At the New Roots refugee farm, Annociate, a refugee from Burundi, communicates through sign language with Par, a Burmese refugee working the ground with her daughter.
Using their hands, they describe the crops they are cultivating at the West Valley City farm. While the women don’t share a common language, they share a common need. Uprooted from their countries, they are finding purpose, pride and persistence through gardening.
“These are women who would be very isolated at home — they don’t have many opportunities to interact with their environment,” said Supreet Gill, project coordinator at New Roots.
Nearly 25,000 refugees now live in Utah, with 97 percent living within Salt Lake County. While often experienced and educated in their home countries, they often find it difficult to use their skills in the states.
“Coming to the U.S., the language, the culture, everything is so new, and assimilating is so challenging on top of that,” Gill said. “All these doors are closed.”
New Roots is working hard to keep those doors open.
Through the efforts of Gill and Refugee Services Liaison Ze Min Xiao, the program seeks to provide refugees a place of comfort where their agrarian backgrounds are put to good use and they can provide a better, healthier life for their families.
“Giving them an opportunity to go out and do what they love to do is invaluable,” Xiao said. “It makes them feel like they are part of the community in a way nothing else really can.”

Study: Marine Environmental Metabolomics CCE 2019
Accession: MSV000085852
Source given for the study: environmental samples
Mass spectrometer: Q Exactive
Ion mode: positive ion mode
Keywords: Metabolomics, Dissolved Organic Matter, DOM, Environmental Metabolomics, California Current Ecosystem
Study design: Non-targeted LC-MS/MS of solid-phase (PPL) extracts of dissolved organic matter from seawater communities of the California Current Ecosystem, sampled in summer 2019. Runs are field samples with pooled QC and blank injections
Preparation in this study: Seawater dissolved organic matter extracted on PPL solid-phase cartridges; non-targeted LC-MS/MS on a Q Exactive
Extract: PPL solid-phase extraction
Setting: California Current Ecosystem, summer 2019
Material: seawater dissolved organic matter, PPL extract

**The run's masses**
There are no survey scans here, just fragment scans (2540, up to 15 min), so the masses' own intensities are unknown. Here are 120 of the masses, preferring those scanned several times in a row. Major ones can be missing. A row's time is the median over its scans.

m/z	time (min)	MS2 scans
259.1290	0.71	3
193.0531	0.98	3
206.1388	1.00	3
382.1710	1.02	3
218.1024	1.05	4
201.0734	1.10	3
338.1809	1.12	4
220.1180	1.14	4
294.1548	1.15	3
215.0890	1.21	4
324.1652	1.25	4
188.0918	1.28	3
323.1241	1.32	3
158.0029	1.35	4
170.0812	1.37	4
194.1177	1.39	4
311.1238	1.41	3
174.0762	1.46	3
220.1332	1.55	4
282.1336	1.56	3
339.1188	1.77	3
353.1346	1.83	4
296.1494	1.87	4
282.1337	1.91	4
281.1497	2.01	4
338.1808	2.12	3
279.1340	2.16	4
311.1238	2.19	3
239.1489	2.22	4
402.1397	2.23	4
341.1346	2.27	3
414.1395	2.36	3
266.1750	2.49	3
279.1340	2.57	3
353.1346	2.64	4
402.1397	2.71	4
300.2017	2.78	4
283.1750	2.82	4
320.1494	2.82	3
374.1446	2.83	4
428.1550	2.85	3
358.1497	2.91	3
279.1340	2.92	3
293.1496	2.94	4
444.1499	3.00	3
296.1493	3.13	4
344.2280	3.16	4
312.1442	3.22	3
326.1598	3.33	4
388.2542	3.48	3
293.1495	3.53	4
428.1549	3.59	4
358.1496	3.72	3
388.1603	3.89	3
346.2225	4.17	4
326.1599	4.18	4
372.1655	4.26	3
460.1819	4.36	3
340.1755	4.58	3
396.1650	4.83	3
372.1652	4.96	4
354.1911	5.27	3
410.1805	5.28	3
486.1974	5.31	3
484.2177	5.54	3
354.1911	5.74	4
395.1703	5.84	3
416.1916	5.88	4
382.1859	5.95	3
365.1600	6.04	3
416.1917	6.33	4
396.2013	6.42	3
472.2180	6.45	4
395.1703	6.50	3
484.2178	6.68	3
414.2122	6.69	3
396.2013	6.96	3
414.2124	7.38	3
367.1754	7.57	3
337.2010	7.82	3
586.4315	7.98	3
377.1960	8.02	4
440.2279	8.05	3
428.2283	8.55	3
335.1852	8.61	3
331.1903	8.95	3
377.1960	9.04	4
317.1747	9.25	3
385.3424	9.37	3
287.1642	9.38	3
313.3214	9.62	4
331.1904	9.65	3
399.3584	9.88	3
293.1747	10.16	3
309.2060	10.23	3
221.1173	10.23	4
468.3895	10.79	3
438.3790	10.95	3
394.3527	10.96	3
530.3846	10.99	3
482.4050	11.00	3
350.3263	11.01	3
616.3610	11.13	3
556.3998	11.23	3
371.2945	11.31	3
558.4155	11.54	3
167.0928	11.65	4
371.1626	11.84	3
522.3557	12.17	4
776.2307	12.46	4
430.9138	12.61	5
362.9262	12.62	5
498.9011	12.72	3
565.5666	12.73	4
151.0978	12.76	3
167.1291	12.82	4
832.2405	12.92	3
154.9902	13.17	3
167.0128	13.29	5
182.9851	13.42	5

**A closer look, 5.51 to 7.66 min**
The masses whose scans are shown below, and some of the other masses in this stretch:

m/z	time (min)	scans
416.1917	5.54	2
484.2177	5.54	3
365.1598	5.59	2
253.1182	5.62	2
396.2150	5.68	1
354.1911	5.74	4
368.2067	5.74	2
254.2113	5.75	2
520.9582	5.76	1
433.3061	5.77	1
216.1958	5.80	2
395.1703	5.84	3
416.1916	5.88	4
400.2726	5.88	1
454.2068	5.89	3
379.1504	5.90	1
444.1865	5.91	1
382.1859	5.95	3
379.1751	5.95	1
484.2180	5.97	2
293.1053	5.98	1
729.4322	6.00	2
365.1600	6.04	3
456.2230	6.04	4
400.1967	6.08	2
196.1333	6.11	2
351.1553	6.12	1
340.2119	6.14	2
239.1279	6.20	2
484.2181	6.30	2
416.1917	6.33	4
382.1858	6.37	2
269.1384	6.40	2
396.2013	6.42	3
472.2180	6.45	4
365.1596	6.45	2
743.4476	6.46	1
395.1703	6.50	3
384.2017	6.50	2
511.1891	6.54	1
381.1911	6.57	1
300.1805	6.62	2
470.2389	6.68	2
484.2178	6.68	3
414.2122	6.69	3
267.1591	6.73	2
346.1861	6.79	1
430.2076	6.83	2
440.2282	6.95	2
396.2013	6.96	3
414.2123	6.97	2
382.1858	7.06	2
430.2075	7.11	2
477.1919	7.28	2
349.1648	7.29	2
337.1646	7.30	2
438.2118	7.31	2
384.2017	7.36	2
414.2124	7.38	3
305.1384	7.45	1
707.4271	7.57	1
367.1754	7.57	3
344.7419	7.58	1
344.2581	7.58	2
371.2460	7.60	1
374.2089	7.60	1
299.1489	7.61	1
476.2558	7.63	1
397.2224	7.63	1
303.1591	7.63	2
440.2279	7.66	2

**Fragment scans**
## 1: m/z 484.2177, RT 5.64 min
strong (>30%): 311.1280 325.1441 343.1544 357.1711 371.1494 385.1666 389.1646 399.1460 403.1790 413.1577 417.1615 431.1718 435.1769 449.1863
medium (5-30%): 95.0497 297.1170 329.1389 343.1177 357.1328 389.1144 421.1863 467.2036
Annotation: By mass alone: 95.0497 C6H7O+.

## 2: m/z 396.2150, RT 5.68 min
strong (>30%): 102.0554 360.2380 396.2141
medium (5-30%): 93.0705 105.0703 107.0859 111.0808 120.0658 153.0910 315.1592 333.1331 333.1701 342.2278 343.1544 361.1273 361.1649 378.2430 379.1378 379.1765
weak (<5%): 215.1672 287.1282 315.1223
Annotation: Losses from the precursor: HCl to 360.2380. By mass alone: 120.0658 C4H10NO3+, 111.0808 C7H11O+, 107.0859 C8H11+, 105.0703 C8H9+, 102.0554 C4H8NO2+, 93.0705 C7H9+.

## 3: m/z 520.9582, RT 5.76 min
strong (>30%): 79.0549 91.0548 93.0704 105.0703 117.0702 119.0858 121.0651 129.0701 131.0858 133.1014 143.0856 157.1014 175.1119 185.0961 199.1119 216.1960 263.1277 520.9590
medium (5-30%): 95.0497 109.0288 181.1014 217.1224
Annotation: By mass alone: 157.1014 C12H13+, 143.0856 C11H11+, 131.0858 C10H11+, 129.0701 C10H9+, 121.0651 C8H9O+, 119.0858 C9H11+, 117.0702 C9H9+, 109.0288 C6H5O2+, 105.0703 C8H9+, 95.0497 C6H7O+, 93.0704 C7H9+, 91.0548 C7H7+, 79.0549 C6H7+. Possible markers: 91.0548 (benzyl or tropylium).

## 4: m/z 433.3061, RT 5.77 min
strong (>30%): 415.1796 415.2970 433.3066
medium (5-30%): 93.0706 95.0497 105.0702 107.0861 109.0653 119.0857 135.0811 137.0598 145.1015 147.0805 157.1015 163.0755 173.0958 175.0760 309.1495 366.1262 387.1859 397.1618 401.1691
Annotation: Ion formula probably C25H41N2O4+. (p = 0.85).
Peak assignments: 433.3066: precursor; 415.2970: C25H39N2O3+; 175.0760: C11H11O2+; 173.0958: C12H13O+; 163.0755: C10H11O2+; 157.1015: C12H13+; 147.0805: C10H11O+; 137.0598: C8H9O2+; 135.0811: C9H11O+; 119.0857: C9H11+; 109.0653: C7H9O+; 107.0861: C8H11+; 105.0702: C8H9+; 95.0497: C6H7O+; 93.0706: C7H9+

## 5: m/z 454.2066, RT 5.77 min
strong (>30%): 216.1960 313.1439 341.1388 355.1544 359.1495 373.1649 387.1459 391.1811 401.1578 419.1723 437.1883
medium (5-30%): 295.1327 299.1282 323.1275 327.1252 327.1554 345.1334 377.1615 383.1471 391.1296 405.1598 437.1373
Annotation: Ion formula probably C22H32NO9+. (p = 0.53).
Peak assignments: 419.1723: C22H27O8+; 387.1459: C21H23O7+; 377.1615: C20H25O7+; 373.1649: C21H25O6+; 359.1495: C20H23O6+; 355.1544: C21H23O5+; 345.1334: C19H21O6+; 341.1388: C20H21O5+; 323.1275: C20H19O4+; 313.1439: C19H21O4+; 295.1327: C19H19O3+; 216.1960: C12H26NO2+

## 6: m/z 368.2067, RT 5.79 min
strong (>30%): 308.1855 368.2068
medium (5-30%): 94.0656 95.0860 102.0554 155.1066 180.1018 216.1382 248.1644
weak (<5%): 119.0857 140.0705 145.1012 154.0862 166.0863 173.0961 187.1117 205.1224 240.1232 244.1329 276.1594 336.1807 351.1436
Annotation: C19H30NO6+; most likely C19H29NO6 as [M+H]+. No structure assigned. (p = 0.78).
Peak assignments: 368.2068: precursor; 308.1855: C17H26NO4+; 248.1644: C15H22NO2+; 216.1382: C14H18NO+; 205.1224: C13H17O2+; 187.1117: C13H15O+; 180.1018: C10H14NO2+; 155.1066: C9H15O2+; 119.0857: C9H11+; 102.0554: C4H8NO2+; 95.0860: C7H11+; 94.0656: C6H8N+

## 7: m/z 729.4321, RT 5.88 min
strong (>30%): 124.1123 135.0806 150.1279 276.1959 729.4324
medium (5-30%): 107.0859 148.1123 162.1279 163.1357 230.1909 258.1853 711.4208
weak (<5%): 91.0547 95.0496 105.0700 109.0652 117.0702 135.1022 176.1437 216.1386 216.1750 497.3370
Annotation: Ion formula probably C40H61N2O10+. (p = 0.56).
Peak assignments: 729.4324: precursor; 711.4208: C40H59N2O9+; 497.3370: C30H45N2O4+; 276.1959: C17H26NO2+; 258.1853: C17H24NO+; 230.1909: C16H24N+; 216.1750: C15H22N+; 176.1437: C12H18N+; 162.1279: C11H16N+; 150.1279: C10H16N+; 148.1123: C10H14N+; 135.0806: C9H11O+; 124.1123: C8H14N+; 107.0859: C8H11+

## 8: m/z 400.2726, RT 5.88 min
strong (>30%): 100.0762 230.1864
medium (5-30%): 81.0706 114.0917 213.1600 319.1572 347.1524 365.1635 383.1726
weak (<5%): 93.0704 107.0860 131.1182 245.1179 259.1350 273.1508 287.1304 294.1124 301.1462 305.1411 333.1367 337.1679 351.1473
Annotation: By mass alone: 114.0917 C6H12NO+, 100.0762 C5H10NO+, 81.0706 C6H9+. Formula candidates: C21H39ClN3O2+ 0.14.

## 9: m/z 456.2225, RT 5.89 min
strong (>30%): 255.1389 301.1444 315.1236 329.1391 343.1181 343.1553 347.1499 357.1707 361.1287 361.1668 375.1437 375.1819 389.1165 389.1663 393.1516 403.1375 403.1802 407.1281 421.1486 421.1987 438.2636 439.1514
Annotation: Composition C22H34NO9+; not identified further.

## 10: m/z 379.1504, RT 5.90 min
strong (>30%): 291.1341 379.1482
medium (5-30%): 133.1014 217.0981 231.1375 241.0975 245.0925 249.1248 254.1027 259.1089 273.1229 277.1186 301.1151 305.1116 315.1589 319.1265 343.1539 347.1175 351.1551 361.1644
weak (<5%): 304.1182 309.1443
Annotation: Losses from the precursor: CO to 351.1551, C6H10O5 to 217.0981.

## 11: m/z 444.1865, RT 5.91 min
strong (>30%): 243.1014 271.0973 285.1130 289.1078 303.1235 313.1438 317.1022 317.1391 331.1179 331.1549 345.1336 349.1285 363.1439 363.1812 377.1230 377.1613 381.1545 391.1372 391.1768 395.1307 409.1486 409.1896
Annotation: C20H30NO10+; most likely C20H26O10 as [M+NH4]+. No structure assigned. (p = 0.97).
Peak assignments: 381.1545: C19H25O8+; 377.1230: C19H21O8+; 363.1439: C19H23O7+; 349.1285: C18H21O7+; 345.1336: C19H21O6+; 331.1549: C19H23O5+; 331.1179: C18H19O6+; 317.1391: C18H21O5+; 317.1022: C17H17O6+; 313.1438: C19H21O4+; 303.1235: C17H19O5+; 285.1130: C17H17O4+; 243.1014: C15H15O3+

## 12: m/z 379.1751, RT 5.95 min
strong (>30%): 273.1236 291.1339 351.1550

The program started as a way to provide for the community farmers but has since expanded to cover the entire Salt Lake community. Two years ago, New Roots provided more than 100 households with healthy produce. Last year, New Roots expanded to the People’s Market, local restaurants and grocers. The move expanded its outreach to 40 households a week and brought in more than $16,000 in direct sales.
Even greater expansion is yet to come. New Roots has partnered with the International Rescue Committee, receiving a three-year grant of $85,000 a year.
“Our hope is for our participants to gain the skills to go out and purchase their own lands and become the next generation of Utah’s small-scale farmers,” Xiao said. “It would expand the food landscape in Utah and provide different flavors that aren’t available anywhere else.”
The farm will begin selling directly to consumers again in June, with stands at the Horizonte Instruction and Training Center on Saturdays and the People’s Market on Sundays.
At a glance
The Redwood Road Micro-Training Farm provides training to 20 farmers from countries as diverse as Sudan, Burma, Bhutan and Chad.
There are 60 plots available for Community Gardening at sites such as the 4th East Wasatch Community Garden and Sorenson Unity Garden.
The gardens focus on specialty crops used in traditional cooking by various refugee communities — such as bitter melon, Indian mustard or Thai eggplants.